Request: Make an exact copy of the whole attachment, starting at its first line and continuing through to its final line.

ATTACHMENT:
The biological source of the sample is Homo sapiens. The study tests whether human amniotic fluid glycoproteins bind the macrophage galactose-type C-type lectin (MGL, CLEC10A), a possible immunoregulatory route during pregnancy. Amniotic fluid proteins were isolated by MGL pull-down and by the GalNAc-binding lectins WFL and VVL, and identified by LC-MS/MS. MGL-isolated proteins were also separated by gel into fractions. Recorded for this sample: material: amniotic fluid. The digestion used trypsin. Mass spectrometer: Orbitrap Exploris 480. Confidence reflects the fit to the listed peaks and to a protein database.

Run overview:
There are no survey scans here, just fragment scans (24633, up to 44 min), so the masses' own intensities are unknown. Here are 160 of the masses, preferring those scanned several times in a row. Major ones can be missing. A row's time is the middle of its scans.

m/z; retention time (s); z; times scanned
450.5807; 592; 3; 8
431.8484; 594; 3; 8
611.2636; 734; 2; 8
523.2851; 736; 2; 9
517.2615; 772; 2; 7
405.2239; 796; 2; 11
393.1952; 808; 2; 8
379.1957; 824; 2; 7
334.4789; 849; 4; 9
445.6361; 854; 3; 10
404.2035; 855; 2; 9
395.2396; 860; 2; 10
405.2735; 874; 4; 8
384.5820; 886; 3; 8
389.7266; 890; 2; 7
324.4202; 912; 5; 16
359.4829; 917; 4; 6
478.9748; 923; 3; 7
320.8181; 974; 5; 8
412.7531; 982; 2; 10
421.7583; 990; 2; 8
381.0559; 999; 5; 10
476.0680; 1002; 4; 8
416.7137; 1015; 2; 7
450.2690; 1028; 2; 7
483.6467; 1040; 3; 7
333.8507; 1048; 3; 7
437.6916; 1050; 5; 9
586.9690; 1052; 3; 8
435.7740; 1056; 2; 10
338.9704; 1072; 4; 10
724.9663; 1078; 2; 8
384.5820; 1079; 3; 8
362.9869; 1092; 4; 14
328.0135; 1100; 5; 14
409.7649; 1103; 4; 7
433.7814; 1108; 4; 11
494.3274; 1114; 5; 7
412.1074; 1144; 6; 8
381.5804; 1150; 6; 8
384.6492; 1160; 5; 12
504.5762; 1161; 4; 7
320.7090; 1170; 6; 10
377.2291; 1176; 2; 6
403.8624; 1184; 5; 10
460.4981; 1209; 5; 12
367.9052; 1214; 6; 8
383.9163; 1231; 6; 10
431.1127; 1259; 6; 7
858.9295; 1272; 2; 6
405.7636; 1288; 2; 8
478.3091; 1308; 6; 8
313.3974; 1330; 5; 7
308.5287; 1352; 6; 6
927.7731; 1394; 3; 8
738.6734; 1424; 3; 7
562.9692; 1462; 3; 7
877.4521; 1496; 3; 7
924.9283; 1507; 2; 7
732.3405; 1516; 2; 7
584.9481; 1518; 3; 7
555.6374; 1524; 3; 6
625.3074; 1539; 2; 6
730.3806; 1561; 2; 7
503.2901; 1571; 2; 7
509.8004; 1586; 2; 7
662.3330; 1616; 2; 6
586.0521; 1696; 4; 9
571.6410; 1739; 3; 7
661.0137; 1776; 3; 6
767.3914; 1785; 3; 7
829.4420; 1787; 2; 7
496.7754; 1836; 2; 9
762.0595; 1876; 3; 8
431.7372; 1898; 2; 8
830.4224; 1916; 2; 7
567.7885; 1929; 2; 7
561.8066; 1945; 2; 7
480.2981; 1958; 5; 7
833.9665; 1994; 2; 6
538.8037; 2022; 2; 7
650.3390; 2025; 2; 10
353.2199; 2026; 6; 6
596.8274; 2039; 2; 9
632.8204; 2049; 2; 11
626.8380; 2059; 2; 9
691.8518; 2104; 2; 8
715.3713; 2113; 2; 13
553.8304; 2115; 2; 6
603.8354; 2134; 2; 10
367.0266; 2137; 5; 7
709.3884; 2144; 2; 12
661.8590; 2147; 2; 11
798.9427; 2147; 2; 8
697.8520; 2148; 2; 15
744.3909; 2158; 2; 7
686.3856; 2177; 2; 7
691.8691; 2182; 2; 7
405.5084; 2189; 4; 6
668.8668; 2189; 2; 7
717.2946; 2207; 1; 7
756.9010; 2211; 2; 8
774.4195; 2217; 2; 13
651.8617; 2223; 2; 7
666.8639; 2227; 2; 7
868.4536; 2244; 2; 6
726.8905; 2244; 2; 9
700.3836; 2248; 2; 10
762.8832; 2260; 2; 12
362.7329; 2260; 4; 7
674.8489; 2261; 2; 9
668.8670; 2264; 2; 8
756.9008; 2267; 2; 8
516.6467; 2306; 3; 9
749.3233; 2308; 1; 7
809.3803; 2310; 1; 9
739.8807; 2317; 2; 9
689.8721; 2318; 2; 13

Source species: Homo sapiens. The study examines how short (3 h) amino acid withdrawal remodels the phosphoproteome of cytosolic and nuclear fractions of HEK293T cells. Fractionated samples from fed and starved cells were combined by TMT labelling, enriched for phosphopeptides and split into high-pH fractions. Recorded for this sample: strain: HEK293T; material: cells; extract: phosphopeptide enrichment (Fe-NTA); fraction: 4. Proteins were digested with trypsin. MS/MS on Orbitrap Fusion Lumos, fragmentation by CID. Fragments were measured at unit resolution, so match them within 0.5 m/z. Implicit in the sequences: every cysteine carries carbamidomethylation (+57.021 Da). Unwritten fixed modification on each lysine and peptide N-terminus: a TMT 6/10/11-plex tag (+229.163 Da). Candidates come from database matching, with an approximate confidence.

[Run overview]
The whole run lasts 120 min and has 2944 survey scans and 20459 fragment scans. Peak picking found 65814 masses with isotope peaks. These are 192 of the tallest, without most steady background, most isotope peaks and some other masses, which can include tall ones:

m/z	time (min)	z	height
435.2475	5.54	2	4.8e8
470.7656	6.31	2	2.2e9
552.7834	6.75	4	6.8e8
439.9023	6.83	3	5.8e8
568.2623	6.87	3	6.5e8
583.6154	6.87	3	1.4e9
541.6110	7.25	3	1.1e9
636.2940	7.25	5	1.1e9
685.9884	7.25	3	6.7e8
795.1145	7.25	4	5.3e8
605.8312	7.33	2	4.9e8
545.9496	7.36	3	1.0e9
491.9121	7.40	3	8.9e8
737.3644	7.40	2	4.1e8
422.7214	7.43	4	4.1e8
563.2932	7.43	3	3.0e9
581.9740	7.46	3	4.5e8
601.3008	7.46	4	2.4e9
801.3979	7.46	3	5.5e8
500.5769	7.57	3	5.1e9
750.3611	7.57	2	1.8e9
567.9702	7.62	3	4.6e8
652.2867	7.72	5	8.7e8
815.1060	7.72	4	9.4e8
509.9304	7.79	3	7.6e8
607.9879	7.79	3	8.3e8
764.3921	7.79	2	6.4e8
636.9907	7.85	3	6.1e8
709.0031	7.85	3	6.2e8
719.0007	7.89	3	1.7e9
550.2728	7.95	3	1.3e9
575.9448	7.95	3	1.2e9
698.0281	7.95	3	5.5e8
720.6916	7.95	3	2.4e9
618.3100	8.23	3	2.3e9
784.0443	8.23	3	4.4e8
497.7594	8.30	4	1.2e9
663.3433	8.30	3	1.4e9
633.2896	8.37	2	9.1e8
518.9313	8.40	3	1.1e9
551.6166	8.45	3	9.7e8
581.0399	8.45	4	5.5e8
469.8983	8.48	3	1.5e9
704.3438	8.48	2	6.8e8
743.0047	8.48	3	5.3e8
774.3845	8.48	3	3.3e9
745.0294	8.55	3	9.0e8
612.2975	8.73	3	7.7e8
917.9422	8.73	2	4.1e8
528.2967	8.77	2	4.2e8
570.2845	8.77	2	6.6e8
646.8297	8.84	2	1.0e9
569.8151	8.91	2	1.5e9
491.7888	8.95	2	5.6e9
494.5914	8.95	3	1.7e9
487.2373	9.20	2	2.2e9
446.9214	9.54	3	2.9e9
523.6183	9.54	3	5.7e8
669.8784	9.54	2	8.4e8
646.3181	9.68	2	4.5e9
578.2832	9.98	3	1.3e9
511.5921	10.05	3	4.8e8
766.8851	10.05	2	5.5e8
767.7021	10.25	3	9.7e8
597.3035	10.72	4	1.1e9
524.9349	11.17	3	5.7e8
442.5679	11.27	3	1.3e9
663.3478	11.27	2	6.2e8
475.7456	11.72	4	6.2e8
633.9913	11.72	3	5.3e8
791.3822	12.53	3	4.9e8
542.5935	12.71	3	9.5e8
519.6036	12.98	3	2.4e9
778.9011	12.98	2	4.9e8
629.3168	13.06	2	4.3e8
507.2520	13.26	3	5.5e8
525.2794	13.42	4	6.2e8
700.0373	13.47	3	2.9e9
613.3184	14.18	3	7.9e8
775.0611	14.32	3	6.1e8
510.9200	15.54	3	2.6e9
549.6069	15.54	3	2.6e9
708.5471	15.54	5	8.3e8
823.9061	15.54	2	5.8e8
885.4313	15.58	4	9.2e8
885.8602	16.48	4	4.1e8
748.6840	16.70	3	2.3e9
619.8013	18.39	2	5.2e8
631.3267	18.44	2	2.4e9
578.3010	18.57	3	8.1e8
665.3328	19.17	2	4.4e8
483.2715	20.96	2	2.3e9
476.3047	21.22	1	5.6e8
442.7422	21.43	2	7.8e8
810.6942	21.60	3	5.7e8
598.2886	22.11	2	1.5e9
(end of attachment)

The biological source of the sample is Homo sapiens. The study tests whether human amniotic fluid glycoproteins bind the macrophage galactose-type C-type lectin (MGL, CLEC10A), a possible immunoregulatory route during pregnancy. Amniotic fluid proteins were isolated by MGL pull-down and by the GalNAc-binding lectins WFL and VVL, and identified by LC-MS/MS. MGL-isolated proteins were also separated by gel into fractions. Recorded for this sample: material: amniotic fluid. The digestion used trypsin. Mass spectrometer: Orbitrap Exploris 480. Confidence reflects the fit to the listed peaks and to a protein database.

Run overview:
There are no survey scans here, just fragment scans (24633, up to 44 min), so the masses' own intensities are unknown. Here are 160 of the masses, preferring those scanned several times in a row. Major ones can be missing. A row's time is the middle of its scans.

m/z; retention time (s); z; times scanned
450.5807; 592; 3; 8
431.8484; 594; 3; 8
611.2636; 734; 2; 8
523.2851; 736; 2; 9
517.2615; 772; 2; 7
405.2239; 796; 2; 11
393.1952; 808; 2; 8
379.1957; 824; 2; 7
334.4789; 849; 4; 9
445.6361; 854; 3; 10
404.2035; 855; 2; 9
395.2396; 860; 2; 10
405.2735; 874; 4; 8
384.5820; 886; 3; 8
389.7266; 890; 2; 7
324.4202; 912; 5; 16
359.4829; 917; 4; 6
478.9748; 923; 3; 7
320.8181; 974; 5; 8
412.7531; 982; 2; 10
421.7583; 990; 2; 8
381.0559; 999; 5; 10
476.0680; 1002; 4; 8
416.7137; 1015; 2; 7
450.2690; 1028; 2; 7
483.6467; 1040; 3; 7
333.8507; 1048; 3; 7
437.6916; 1050; 5; 9
586.9690; 1052; 3; 8
435.7740; 1056; 2; 10
338.9704; 1072; 4; 10
724.9663; 1078; 2; 8
384.5820; 1079; 3; 8
362.9869; 1092; 4; 14
328.0135; 1100; 5; 14
409.7649; 1103; 4; 7
433.7814; 1108; 4; 11
494.3274; 1114; 5; 7
412.1074; 1144; 6; 8
381.5804; 1150; 6; 8
384.6492; 1160; 5; 12
504.5762; 1161; 4; 7
320.7090; 1170; 6; 10
377.2291; 1176; 2; 6
403.8624; 1184; 5; 10
460.4981; 1209; 5; 12
367.9052; 1214; 6; 8
383.9163; 1231; 6; 10
431.1127; 1259; 6; 7
858.9295; 1272; 2; 6
405.7636; 1288; 2; 8
478.3091; 1308; 6; 8
313.3974; 1330; 5; 7
308.5287; 1352; 6; 6
927.7731; 1394; 3; 8
738.6734; 1424; 3; 7
562.9692; 1462; 3; 7
877.4521; 1496; 3; 7
924.9283; 1507; 2; 7
732.3405; 1516; 2; 7
584.9481; 1518; 3; 7
555.6374; 1524; 3; 6
625.3074; 1539; 2; 6
730.3806; 1561; 2; 7
503.2901; 1571; 2; 7
509.8004; 1586; 2; 7
662.3330; 1616; 2; 6
586.0521; 1696; 4; 9
571.6410; 1739; 3; 7
661.0137; 1776; 3; 6
767.3914; 1785; 3; 7
829.4420; 1787; 2; 7
496.7754; 1836; 2; 9
762.0595; 1876; 3; 8
431.7372; 1898; 2; 8
830.4224; 1916; 2; 7
567.7885; 1929; 2; 7
561.8066; 1945; 2; 7
480.2981; 1958; 5; 7
833.9665; 1994; 2; 6
538.8037; 2022; 2; 7
650.3390; 2025; 2; 10
353.2199; 2026; 6; 6
596.8274; 2039; 2; 9
632.8204; 2049; 2; 11
626.8380; 2059; 2; 9
691.8518; 2104; 2; 8
715.3713; 2113; 2; 13
553.8304; 2115; 2; 6
603.8354; 2134; 2; 10
367.0266; 2137; 5; 7
709.3884; 2144; 2; 12
661.8590; 2147; 2; 11
798.9427; 2147; 2; 8
697.8520; 2148; 2; 15
744.3909; 2158; 2; 7
686.3856; 2177; 2; 7
691.8691; 2182; 2; 7
405.5084; 2189; 4; 6
668.8668; 2189; 2; 7
717.2946; 2207; 1; 7
756.9010; 2211; 2; 8
774.4195; 2217; 2; 13
651.8617; 2223; 2; 7
666.8639; 2227; 2; 7
868.4536; 2244; 2; 6
726.8905; 2244; 2; 9
700.3836; 2248; 2; 10
762.8832; 2260; 2; 12
362.7329; 2260; 4; 7
674.8489; 2261; 2; 9
668.8670; 2264; 2; 8
756.9008; 2267; 2; 8
516.6467; 2306; 3; 9
749.3233; 2308; 1; 7
809.3803; 2310; 1; 9
739.8807; 2317; 2; 9
689.8721; 2318; 2; 13

Source species: Homo sapiens. The study examines how short (3 h) amino acid withdrawal remodels the phosphoproteome of cytosolic and nuclear fractions of HEK293T cells. Fractionated samples from fed and starved cells were combined by TMT labelling, enriched for phosphopeptides and split into high-pH fractions. Recorded for this sample: strain: HEK293T; material: cells; extract: phosphopeptide enrichment (Fe-NTA); fraction: 4. Proteins were digested with trypsin. MS/MS on Orbitrap Fusion Lumos, fragmentation by CID. Fragments were measured at unit resolution, so match them within 0.5 m/z. Implicit in the sequences: every cysteine carries carbamidomethylation (+57.021 Da). Unwritten fixed modification on each lysine and peptide N-terminus: a TMT 6/10/11-plex tag (+229.163 Da). Candidates come from database matching, with an approximate confidence.

[Run overview]
The whole run lasts 120 min and has 2944 survey scans and 20459 fragment scans. Peak picking found 65814 masses with isotope peaks. These are 192 of the tallest, without most steady background, most isotope peaks and some other masses, which can include tall ones:

m/z	time (min)	z	height
435.2475	5.54	2	4.8e8
470.7656	6.31	2	2.2e9
552.7834	6.75	4	6.8e8
439.9023	6.83	3	5.8e8
568.2623	6.87	3	6.5e8
583.6154	6.87	3	1.4e9
541.6110	7.25	3	1.1e9
636.2940	7.25	5	1.1e9
685.9884	7.25	3	6.7e8
795.1145	7.25	4	5.3e8
605.8312	7.33	2	4.9e8
545.9496	7.36	3	1.0e9
491.9121	7.40	3	8.9e8
737.3644	7.40	2	4.1e8
422.7214	7.43	4	4.1e8
563.2932	7.43	3	3.0e9
581.9740	7.46	3	4.5e8
601.3008	7.46	4	2.4e9
801.3979	7.46	3	5.5e8
500.5769	7.57	3	5.1e9
750.3611	7.57	2	1.8e9
567.9702	7.62	3	4.6e8
652.2867	7.72	5	8.7e8
815.1060	7.72	4	9.4e8
509.9304	7.79	3	7.6e8
607.9879	7.79	3	8.3e8
764.3921	7.79	2	6.4e8
636.9907	7.85	3	6.1e8
709.0031	7.85	3	6.2e8
719.0007	7.89	3	1.7e9
550.2728	7.95	3	1.3e9
575.9448	7.95	3	1.2e9
698.0281	7.95	3	5.5e8
720.6916	7.95	3	2.4e9
618.3100	8.23	3	2.3e9
784.0443	8.23	3	4.4e8
497.7594	8.30	4	1.2e9
663.3433	8.30	3	1.4e9
633.2896	8.37	2	9.1e8
518.9313	8.40	3	1.1e9
551.6166	8.45	3	9.7e8
581.0399	8.45	4	5.5e8
469.8983	8.48	3	1.5e9
704.3438	8.48	2	6.8e8
743.0047	8.48	3	5.3e8
774.3845	8.48	3	3.3e9
745.0294	8.55	3	9.0e8
612.2975	8.73	3	7.7e8
917.9422	8.73	2	4.1e8
528.2967	8.77	2	4.2e8
570.2845	8.77	2	6.6e8
646.8297	8.84	2	1.0e9
569.8151	8.91	2	1.5e9
491.7888	8.95	2	5.6e9
494.5914	8.95	3	1.7e9
487.2373	9.20	2	2.2e9
446.9214	9.54	3	2.9e9
523.6183	9.54	3	5.7e8
669.8784	9.54	2	8.4e8
646.3181	9.68	2	4.5e9
578.2832	9.98	3	1.3e9
511.5921	10.05	3	4.8e8
766.8851	10.05	2	5.5e8
767.7021	10.25	3	9.7e8
597.3035	10.72	4	1.1e9
524.9349	11.17	3	5.7e8
442.5679	11.27	3	1.3e9
663.3478	11.27	2	6.2e8
475.7456	11.72	4	6.2e8
633.9913	11.72	3	5.3e8
791.3822	12.53	3	4.9e8
542.5935	12.71	3	9.5e8
519.6036	12.98	3	2.4e9
778.9011	12.98	2	4.9e8
629.3168	13.06	2	4.3e8
507.2520	13.26	3	5.5e8
525.2794	13.42	4	6.2e8
700.0373	13.47	3	2.9e9
613.3184	14.18	3	7.9e8
775.0611	14.32	3	6.1e8
510.9200	15.54	3	2.6e9
549.6069	15.54	3	2.6e9
708.5471	15.54	5	8.3e8
823.9061	15.54	2	5.8e8
885.4313	15.58	4	9.2e8
885.8602	16.48	4	4.1e8
748.6840	16.70	3	2.3e9
619.8013	18.39	2	5.2e8
631.3267	18.44	2	2.4e9
578.3010	18.57	3	8.1e8
665.3328	19.17	2	4.4e8
483.2715	20.96	2	2.3e9
476.3047	21.22	1	5.6e8
442.7422	21.43	2	7.8e8
810.6942	21.60	3	5.7e8
598.2886	22.11	2	1.5e9